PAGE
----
|Publication number||US5278489 A|
|Application number||US 07/891,340|
|Publication date||Jan 11, 1994|
|Filing date||May 29, 1992|
|Priority date||May 29, 1992|
|Publication number||07891340, 891340, US 5278489 A, US 5278489A, US-A-5278489, US5278489 A, US5278489A|
|Inventors||Mark C. Bowers|
|Original Assignee||Scitex Digital Printing, Inc.|
|Export Citation||BiBTeX, EndNote, RefMan|
|Patent Citations (2), Referenced by (31), Classifications (7), Legal Events (5)|
|External Links: USPTO, USPTO Assignment, Espacenet|
The present invention relates to DC to DC switching power supplies and, more particularly, to increasing the power output, reducing component electrical stresses, and increasing conversion efficiency for DC to DC switching power supplies.
Switching power supply or converter topology using a boost circuit is known in the art and is a basic technology for many applications. However, certain limitations are encountered when practical designs are implemented. For example, although it is common to use boost circuits to generate voltages, the resulting limited power output capacity prevents the most efficient use of the boost circuits. Typically, then, concerns relating to power density, component stresses, and efficiency are compromised.
An inductor boost circuit is usually operated in one of two regions or modes of operation. These regions are commonly known as discontinuous and continuous modes. These terms relate to the type of current present in the inductor during operation. With the continuous mode, there is continuous current (DC) in the inductor; whereas with the discontinuous mode, there are times when there is no current passing through the inductor. The continuous mode necessitates a larger inductor and more inductor core losses than would be necessary if the discontinuous mode were used. However, the discontinuous mode causes higher peak ripple currents through components at a given power output. The power output of a single boost circuit is typically limited to 100 watts in practical designs.
There are advantages and disadvantages to both the continuous and discontinuous modes. For example, an advantage to using the continuous mode is that it can produce a greater output power. However, the continuous mode is disadvantageous in that it is less efficient than the discontinuous mode, and is subject to subharmonic oscillations, depending on the current duty cycle and the inductor size. While the discontinuous mode is more efficient, it causes higher peak current and has a lower output power, as compared to the continuous mode. If the power output of a discontinuous mode is increased, the peak or ripple currents become increasingly stressful to the circuit components.
In the prior art, a multi-stage technique is used to control or enhance the power factor of the AC input power, as described in U.S. Pat. Nos. 4,982,148 and 4,600,982. Unfortunately, the techniques described in the prior art do not sufficiently address the enhancement of efficiency and the reduction of relative peak or ripple currents in components.
It is seen then that there exists a need for a means of reducing ripple current which overcomes the problems of power output loss and decreased efficiency encountered in the prior art.
This need is met by the system according to the present invention, wherein reduced ripple current is achieved by paralleling time delayed switching power supply circuits, and particularly boost circuits. The technique of the present invention is used to maximize the efficiency of a switching power converter while reducing the peak or ripple currents for a given power output. It is an advantage of the present invention that, rather than increasing the power output by increasing the size of the inductor in a circuit, the number of inductor circuits is increased.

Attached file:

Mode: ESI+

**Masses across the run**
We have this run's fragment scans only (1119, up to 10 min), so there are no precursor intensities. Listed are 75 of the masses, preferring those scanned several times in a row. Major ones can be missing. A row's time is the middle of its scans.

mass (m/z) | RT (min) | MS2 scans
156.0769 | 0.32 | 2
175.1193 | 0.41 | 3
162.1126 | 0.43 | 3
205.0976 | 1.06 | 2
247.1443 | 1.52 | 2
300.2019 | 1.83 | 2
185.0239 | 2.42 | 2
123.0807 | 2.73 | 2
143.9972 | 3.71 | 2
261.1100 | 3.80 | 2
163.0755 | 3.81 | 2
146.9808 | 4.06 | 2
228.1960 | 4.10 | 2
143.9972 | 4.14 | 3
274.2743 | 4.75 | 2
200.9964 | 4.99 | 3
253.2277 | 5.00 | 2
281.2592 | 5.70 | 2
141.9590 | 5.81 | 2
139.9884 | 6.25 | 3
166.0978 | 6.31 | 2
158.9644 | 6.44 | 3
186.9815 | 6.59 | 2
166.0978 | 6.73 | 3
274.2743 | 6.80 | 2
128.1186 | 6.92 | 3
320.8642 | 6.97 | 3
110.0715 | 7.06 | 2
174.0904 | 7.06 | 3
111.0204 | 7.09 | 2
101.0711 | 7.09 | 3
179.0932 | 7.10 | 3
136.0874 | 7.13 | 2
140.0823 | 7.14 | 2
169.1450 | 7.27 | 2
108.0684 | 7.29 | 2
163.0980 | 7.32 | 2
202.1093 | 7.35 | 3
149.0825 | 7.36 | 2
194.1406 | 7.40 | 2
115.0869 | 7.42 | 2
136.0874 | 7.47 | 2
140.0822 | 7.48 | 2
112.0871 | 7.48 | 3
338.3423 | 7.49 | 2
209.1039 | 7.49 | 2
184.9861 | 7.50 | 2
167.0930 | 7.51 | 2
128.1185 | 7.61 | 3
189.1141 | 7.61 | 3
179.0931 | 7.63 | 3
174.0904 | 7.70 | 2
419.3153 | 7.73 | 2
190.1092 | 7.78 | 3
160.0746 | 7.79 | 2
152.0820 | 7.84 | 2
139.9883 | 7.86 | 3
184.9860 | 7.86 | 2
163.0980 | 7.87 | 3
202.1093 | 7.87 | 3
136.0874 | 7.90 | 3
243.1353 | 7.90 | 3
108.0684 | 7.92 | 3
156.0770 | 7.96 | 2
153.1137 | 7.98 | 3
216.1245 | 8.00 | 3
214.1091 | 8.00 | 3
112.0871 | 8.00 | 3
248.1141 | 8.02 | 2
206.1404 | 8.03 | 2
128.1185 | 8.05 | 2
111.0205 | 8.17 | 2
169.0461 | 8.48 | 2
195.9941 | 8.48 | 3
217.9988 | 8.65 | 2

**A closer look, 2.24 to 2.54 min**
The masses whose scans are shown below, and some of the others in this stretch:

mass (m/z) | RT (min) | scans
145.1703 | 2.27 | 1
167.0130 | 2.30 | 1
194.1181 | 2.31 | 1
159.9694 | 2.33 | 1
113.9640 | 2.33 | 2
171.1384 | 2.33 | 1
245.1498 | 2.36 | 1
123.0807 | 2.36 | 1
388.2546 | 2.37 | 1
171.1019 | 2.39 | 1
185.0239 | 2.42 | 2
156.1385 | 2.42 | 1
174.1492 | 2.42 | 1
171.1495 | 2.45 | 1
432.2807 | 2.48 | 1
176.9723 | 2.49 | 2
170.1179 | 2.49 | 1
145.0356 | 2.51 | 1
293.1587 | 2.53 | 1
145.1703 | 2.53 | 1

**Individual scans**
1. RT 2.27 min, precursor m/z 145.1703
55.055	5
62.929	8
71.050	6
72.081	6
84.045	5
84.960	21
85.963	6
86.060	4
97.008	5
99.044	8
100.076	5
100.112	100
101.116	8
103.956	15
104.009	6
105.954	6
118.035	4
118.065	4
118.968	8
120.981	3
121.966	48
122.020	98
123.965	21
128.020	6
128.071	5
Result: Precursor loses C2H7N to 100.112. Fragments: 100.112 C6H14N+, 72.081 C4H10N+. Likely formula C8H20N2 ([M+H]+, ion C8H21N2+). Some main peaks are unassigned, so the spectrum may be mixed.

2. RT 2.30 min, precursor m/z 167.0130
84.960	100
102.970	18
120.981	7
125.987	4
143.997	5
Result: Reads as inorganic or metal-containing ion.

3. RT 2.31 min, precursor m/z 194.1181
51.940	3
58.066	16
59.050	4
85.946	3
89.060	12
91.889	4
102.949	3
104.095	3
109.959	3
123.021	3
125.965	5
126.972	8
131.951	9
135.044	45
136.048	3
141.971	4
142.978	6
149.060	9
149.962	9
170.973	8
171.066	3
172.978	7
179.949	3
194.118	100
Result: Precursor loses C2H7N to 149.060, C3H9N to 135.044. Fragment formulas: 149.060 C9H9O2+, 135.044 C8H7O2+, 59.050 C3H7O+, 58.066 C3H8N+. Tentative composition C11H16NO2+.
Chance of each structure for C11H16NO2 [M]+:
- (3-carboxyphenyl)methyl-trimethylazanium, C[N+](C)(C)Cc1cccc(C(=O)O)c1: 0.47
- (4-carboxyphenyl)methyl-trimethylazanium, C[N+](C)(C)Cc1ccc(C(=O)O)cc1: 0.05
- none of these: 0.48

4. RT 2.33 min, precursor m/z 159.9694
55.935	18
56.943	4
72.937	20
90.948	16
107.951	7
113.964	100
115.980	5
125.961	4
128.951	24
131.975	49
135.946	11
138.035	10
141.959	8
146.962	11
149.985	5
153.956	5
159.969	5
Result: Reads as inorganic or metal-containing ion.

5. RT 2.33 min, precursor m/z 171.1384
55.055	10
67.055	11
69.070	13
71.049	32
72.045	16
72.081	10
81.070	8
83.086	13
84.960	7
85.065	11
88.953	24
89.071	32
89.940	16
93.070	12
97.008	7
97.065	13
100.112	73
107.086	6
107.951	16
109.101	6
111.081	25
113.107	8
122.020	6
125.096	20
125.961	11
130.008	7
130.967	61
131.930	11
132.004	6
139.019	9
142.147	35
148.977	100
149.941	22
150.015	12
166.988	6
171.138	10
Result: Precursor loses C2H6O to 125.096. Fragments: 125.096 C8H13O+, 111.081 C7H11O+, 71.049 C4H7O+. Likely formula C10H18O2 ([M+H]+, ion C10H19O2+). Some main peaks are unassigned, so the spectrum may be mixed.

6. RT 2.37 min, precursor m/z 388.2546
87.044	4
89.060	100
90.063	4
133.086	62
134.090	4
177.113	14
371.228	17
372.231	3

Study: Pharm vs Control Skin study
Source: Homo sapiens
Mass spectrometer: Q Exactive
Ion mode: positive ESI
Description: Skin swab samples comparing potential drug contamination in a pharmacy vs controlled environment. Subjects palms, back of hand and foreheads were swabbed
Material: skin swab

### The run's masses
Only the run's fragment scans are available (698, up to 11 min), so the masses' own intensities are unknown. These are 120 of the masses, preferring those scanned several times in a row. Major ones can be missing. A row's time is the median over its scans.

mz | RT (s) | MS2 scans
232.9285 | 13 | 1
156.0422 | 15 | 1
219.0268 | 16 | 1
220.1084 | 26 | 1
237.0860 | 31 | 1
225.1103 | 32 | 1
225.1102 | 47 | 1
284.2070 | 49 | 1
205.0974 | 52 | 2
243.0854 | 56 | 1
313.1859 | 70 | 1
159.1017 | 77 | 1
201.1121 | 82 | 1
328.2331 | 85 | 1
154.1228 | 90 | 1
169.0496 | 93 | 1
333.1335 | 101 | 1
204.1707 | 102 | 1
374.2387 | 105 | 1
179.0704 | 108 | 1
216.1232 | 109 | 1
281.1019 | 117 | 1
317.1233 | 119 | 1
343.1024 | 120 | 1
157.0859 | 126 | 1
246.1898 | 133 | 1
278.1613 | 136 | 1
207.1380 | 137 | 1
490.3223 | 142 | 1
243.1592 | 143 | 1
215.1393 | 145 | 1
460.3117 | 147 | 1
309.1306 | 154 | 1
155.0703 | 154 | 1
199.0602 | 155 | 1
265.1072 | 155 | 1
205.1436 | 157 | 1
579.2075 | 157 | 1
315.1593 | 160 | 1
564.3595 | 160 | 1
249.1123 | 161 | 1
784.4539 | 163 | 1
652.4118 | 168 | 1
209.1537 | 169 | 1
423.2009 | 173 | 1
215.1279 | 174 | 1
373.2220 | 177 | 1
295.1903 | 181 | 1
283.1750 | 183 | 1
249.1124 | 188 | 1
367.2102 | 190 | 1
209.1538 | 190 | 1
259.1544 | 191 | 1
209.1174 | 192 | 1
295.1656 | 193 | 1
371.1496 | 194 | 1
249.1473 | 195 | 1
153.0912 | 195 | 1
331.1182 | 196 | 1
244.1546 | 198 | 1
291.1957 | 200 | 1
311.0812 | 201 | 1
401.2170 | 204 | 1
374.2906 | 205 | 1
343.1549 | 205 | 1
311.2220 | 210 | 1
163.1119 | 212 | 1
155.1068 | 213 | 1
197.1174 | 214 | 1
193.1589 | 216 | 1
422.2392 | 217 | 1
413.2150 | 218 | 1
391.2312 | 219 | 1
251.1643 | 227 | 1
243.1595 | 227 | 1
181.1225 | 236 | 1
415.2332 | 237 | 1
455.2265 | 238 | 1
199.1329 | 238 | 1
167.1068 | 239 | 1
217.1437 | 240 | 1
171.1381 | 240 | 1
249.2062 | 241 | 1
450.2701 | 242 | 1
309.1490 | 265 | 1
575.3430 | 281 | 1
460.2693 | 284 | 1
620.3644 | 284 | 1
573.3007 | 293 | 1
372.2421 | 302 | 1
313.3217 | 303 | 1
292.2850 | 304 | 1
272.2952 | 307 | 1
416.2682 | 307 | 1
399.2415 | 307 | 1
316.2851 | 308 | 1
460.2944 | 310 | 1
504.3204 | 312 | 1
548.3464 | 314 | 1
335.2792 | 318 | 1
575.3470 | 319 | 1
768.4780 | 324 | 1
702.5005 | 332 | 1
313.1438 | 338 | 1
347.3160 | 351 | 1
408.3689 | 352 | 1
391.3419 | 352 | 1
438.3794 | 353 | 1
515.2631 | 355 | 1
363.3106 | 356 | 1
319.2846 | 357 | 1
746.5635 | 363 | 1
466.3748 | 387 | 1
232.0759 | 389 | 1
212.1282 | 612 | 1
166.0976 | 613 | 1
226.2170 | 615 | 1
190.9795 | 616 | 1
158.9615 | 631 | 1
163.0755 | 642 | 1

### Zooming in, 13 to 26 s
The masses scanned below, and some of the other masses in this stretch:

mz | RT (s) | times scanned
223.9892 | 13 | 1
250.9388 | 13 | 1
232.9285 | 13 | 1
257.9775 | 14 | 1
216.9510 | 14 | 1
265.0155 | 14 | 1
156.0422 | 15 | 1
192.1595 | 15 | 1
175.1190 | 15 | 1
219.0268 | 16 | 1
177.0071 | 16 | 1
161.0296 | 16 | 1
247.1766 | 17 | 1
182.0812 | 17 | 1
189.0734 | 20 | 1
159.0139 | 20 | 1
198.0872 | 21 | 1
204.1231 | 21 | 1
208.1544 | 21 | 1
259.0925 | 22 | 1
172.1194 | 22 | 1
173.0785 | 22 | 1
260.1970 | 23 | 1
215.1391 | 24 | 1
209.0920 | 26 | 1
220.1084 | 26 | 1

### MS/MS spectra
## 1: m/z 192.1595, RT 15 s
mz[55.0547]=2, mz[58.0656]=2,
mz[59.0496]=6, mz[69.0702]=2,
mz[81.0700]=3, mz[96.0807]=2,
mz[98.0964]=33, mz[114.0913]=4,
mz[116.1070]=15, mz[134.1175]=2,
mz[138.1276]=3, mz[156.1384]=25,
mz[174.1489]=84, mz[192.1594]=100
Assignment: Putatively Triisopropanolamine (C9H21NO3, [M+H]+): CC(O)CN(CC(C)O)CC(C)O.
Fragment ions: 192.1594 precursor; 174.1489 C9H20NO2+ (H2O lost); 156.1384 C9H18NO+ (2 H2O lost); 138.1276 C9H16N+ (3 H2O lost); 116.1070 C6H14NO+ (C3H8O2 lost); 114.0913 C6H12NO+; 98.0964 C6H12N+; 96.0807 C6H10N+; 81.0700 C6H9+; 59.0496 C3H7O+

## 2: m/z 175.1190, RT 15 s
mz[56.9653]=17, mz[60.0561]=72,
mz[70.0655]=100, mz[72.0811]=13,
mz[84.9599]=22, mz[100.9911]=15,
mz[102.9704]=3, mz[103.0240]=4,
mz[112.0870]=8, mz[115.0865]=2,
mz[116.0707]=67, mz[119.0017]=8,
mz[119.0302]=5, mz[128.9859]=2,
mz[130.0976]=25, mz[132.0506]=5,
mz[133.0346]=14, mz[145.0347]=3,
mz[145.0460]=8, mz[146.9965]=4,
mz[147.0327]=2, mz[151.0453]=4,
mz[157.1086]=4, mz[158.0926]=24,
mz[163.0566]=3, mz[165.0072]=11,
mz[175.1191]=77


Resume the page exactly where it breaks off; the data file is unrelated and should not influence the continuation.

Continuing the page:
In accordance with one aspect of the present invention, a switching power supply for converting DC to DC voltages comprises multiple phase time delayed voltage generating circuits controlled by a single switching power supply regulator circuit. Synchronization means then time synchronization of the multiple phase time delayed voltage generating circuits with a pulse period of the switching power supply regulator circuit to convert the DC to DC voltages.
Accordingly, it is an object of the present invention to provide reduced ripple current by paralleling time shifted switching power supply circuits. It is an advantage of the present invention that only the minimum number of power generating circuits are activated during low output power load conditions. It is a feature of the present invention that the number of multi-phase circuits active can be altered so as to allow the power output capacity to be set at the time of manufacturing. One power supply design can be assembled with phases missing or present to set the power output capacity of the power supply.
Other objects and advantages of the invention will be apparent from the following description, the accompanying drawings and the appended claims.
FIG. 1 is a schematic of a multi-phase boost circuit in accord with the present invention; and
FIG. 2 is a schematic of a power idle circuit associated with the boost circuit of FIG. 1.
The present invention reduces ripple current in the components of an ink jet printer by paralleling time shifted switching power supply circuits. Many switching power supplies are based upon energy storage of an inductor. In a boost circuit, energy is pumped into the inductor at a predetermined voltage and current, and is then extracted at another voltage and current. Compared to the input, the extracted voltage is always higher, while the extracted current is always lower.